Friday, April 13, 2012

Potato Soup (Bramborova Polevka)

Potato soup doesn’t sound very Spring-like, but that’s my latest recipe test. A couple of factors bear down heavily on how often I test recipes and what I try… 1) feeding my family (with two boys) and 2) health concerns. If I feel like I’ve had a week where I didn’t eat enough salads and vegetables, then it’s hard for me to justify to myself testing dishes heavy with meat, cream, butter. And if my 13-year-old is with me for the week, my menu becomes even more limited because he’s such a picky eater.

Finished soup in the pot... chunks of potatoes swimming in cream
with flecks of marjoram and thyme.
But he actually loves potato soup, so a weeknight dinner became an opportunity to test a recipe, too. I have at least a dozen recipes in community and other Texas cookbooks for variations of this creamy soup, but I ended up trying the one below because I had (or could fudge) all the ingredients on hand. How Czech is it? I don’t know, but Janak is certainly a Czech last name (the recipe contributor), so I decided to give it the benefit of the doubt. Here it is copied straight out of the book.



Potato-Buttermilk Soup
by Mary Jo Janak
from Tempting Recipes, collected by Court Sacred Heart #797, Catholic Daughters of America, Hallettsville, TX, 2005 (4th Edition)

1 ½ pounds potatoes, peeled and cut into ½ inch cubes
2 cups chicken broth
6 slices bacon, diced
1 cup chopped onions
1 tablespoon flour
5 cups buttermilk
1 tablespoon thyme
salt and pepper

Cook potatoes in broth until tender. Remove from heat; do not drain. Cook bacon until crisp. Drain. Saute onion in bacon grease until golden. Melt butter in saucepan. Add flour and stir 2 minutes. Slowly stir in buttermilk. Cook until mixture thickens. Add onions, potatoes and liquid and thyme. Heat to near boil. Salt and pepper and garnish with bacon. Serves 6.*


There's almost nothing on earth that smells more
delicious than onions sauteing in bacon fat.
Other recipes I’ve found contain everything from carrots and celery to a can of cream of mushroom soup. The classic Czech cookbook for Americans, The Czechoslovak Cookbook by Joza Brizova, first published in 1965, has no potato soup recipe. Neither does the book Best Czech Recipes by Harold Safelner, 2003. I did find one in a little book called The Littlest Czech Cookbook by Milada Williams, 2003. It’s flavored very differently using marjoram, garlic, caraway seeds, mushrooms and a mélange of vegetables - carrots, cabbage, celery and kohlrabi. These are the flavors that I think of as particular to Czech cuisine. In my hunt for Texas potato soup recipes that reflect a Czech origin, perhaps those are all the 'buzzwords’ that I should be looking for.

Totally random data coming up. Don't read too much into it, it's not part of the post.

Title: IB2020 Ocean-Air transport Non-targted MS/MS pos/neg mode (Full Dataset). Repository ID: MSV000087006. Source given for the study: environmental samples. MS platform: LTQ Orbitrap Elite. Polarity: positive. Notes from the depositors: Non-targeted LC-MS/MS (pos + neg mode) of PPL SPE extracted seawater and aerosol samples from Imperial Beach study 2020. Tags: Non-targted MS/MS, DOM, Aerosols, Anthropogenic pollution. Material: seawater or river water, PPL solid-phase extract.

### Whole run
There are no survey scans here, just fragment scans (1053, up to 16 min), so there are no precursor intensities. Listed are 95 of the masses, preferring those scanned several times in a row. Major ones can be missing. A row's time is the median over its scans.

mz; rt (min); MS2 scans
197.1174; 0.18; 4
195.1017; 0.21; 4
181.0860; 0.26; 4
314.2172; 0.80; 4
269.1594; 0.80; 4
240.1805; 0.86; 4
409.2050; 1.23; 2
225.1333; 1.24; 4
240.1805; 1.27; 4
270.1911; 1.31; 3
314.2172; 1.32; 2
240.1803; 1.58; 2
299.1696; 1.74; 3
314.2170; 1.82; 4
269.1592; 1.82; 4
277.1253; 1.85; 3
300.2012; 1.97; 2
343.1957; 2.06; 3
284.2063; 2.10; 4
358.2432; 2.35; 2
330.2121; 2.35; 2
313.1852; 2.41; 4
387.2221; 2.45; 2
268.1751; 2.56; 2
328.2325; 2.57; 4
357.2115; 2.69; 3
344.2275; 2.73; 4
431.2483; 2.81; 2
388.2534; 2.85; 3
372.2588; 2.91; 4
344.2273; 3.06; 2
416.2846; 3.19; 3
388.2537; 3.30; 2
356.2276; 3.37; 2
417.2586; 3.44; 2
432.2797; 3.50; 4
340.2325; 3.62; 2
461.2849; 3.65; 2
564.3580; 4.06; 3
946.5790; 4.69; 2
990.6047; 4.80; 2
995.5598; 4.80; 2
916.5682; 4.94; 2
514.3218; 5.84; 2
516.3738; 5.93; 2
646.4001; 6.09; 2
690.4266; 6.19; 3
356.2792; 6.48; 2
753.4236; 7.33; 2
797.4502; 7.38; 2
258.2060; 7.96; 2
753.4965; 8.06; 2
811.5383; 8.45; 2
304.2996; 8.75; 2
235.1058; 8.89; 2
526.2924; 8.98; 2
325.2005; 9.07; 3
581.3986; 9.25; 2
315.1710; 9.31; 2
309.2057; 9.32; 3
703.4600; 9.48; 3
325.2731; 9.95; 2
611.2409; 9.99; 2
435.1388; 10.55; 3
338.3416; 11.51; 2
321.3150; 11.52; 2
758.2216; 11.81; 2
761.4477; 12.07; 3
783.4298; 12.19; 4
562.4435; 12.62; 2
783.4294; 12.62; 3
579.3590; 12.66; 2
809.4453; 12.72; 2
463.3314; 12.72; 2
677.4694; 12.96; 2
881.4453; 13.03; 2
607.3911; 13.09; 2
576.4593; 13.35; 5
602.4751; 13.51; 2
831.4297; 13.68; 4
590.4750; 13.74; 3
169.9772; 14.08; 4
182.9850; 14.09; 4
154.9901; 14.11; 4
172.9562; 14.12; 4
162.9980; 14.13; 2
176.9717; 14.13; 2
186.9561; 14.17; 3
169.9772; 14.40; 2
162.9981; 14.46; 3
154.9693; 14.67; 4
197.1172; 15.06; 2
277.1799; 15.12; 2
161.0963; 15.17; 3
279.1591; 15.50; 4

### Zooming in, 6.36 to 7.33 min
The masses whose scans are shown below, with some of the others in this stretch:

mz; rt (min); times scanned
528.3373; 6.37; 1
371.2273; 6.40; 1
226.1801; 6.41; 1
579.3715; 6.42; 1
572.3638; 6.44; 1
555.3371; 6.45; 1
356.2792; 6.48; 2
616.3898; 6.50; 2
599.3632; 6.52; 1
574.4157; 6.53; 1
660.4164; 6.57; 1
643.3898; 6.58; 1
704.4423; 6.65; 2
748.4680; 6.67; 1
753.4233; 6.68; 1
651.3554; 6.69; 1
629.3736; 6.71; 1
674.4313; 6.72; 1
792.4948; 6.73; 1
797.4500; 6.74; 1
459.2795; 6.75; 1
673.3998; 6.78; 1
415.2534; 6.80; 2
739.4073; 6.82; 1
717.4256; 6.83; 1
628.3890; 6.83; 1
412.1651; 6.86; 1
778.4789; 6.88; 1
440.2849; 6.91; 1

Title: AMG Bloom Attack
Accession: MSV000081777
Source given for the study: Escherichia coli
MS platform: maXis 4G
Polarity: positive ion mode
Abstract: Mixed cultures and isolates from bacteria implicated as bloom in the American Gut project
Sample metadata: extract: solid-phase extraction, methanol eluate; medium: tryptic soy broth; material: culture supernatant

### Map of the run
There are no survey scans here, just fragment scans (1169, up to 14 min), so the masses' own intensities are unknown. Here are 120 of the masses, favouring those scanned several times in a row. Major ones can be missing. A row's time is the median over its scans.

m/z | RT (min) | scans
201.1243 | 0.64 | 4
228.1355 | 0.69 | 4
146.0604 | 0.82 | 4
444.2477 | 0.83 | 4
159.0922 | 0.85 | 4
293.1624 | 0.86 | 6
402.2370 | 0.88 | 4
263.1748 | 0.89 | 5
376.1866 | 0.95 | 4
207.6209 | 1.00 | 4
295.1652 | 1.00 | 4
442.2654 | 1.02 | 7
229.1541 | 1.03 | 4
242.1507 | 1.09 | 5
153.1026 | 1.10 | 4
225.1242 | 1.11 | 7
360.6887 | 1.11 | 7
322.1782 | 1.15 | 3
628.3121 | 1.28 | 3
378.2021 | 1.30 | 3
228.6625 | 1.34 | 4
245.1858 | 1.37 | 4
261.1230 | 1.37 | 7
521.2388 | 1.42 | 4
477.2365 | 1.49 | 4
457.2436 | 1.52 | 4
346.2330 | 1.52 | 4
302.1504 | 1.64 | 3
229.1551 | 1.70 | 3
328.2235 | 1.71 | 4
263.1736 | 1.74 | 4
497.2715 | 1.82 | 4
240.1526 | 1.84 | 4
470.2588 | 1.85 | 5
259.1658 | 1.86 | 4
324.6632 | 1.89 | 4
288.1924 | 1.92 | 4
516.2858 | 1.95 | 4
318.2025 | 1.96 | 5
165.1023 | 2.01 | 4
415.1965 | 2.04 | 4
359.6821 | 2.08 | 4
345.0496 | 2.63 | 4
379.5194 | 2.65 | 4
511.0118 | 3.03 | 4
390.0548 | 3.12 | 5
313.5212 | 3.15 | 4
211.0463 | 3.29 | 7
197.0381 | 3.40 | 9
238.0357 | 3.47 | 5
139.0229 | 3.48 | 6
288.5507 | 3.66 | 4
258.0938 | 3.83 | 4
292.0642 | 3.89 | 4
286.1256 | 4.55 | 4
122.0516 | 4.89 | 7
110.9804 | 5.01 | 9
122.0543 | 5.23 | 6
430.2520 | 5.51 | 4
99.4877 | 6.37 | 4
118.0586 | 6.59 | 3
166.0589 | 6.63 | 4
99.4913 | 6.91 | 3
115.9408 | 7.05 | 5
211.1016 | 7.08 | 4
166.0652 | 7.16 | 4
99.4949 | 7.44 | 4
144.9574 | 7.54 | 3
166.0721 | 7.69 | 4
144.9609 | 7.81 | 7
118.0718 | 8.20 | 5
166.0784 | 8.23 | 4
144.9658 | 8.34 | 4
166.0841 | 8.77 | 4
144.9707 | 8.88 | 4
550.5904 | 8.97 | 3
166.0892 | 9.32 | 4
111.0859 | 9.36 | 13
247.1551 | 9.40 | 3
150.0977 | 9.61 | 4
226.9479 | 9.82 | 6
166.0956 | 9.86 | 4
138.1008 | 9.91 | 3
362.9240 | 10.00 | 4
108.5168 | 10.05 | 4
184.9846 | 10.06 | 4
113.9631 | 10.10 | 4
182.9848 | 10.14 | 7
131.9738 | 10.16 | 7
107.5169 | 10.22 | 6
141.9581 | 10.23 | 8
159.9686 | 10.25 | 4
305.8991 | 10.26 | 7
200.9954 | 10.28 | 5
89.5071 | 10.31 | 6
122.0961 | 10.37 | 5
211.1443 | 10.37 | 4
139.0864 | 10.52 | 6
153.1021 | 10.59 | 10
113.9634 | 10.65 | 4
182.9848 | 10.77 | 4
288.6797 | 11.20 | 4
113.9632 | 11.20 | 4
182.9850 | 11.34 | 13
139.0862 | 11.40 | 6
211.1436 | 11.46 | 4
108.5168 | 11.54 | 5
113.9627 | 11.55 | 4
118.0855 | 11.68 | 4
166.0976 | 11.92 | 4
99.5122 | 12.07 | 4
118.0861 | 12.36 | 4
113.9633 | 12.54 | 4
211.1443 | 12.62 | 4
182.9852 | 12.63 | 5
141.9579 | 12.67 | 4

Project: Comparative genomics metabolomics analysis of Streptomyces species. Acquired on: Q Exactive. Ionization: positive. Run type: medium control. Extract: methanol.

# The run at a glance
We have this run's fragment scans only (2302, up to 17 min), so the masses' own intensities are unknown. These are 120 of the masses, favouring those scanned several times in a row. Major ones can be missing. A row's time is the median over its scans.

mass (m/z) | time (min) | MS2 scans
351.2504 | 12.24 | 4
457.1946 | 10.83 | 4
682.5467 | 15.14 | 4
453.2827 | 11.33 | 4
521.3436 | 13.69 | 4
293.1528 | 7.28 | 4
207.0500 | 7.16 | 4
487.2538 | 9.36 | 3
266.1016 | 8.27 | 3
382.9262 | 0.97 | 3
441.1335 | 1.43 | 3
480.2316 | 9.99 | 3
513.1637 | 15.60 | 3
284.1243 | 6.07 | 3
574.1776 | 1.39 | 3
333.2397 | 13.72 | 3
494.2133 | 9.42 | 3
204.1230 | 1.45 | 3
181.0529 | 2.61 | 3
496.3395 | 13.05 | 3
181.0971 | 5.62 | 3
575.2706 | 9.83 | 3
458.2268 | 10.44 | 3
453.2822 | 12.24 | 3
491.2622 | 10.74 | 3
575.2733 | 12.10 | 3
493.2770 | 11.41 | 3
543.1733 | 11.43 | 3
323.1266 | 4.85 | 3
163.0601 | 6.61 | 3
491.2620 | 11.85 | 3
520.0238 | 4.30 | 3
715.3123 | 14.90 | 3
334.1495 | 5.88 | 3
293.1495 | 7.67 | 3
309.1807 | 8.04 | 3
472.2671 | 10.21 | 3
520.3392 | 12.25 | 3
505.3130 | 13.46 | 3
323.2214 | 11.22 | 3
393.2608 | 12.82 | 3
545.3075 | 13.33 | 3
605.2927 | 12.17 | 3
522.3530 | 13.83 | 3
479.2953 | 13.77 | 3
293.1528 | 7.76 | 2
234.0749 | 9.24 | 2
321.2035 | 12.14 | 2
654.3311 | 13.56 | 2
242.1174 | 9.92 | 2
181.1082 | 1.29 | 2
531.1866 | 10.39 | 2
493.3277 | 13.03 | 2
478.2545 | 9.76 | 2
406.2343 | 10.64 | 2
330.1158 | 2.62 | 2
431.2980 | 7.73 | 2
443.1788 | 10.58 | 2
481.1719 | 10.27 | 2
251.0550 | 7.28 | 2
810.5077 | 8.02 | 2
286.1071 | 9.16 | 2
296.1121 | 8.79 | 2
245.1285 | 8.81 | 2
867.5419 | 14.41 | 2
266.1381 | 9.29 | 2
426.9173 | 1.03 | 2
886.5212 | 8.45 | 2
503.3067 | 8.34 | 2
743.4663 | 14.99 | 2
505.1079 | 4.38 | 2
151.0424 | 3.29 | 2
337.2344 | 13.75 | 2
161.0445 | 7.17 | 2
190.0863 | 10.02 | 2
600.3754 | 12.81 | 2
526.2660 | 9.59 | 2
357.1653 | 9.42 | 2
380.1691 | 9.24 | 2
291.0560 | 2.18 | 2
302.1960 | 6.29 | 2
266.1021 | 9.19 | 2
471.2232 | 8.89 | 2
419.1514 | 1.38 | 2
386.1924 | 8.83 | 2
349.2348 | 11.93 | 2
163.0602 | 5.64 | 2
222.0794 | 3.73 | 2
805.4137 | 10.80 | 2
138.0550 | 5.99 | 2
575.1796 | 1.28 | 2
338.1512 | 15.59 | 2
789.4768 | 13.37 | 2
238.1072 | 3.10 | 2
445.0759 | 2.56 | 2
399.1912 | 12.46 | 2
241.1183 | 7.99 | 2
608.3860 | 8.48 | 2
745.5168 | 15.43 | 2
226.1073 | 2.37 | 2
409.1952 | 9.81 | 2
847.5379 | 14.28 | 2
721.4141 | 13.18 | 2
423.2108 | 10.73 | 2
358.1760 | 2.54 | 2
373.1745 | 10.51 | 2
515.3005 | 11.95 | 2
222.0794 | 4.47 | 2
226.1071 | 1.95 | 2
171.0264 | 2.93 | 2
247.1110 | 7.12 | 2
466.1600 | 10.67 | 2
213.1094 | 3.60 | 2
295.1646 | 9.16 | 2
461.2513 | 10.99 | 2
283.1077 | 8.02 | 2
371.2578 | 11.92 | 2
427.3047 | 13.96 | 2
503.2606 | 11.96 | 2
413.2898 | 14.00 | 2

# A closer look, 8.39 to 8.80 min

I've made potato soup my entire adult life almost exclusively from a recipe I got in 8th grade Home Economics in 1980, because I don't have any "family" recipes for potato soup.  But, I know the potato was an important foodstuff in what is now the Czech Republic when the majority of people (including my foremothers) immigrated. In fact, in Moravia in the 19th century, the potato was crucial to survival. There was a saying in Moravia - "potatoes and cabbage; that's all our being." The poor, especially in the more mountainous regions, heavily relied upon potatoes for day to day meals because they were relatively easy to grow. Cooks made things like dumplings, pancakes, bread and pastry dough, and, of course, soup.


After testing the unadulterated recipe above, I whirred my son's up in the blender (he doesn't like chunks of veggies.) We all garnished additionally with cheddar cheese and diced scallions like our bowls contained a liquified baked potato. The soup was actually delicious... very rich (bacon fat, butter and cream!!) with a strong, fresh herb taste. I'll be eating salads for the next couple of days to tip the nutritional scales in my favor for this week.


Potatoes cut into 1/2" chunks simmering in chicken broth
to which the thyme and marjoram were added. 
* Practical notes about the recipe - I used russet baking potatoes, which I would not use again... no flavor. I used Central Market Organics low sodium chicken broth. The recipe doesn't specify fresh or dried thyme. I used thyme and marjoram that had been fresh a few days ago from Monument Café’s garden but was now dried. I used Applegate Farms uncured bacon. 6 slices rendered 1/4 cup of bacon fat which was a disgusting amount to put in a pot of soup, so I drained all but 1 tablespoon off to saute the onions. The recipe doesn't specify how much butter to stir the flour into... I used 2 tablespoons. I didn't have buttermilk, but did have a combination of 1/2 and 1/2 and whipping cream to which I added a teaspoon of lemon juice for every cup of liquid. I also added a teaspoon of salt after all the ingredients were combined and simmering together.


Credits:
"The Wallachian Potato," article by Kevin Hannan, KJT News, March 1988.
"Wallachia Kitchen," essay by Milena Habustova, Roznov, Moravia, Czech Republic, date unknown.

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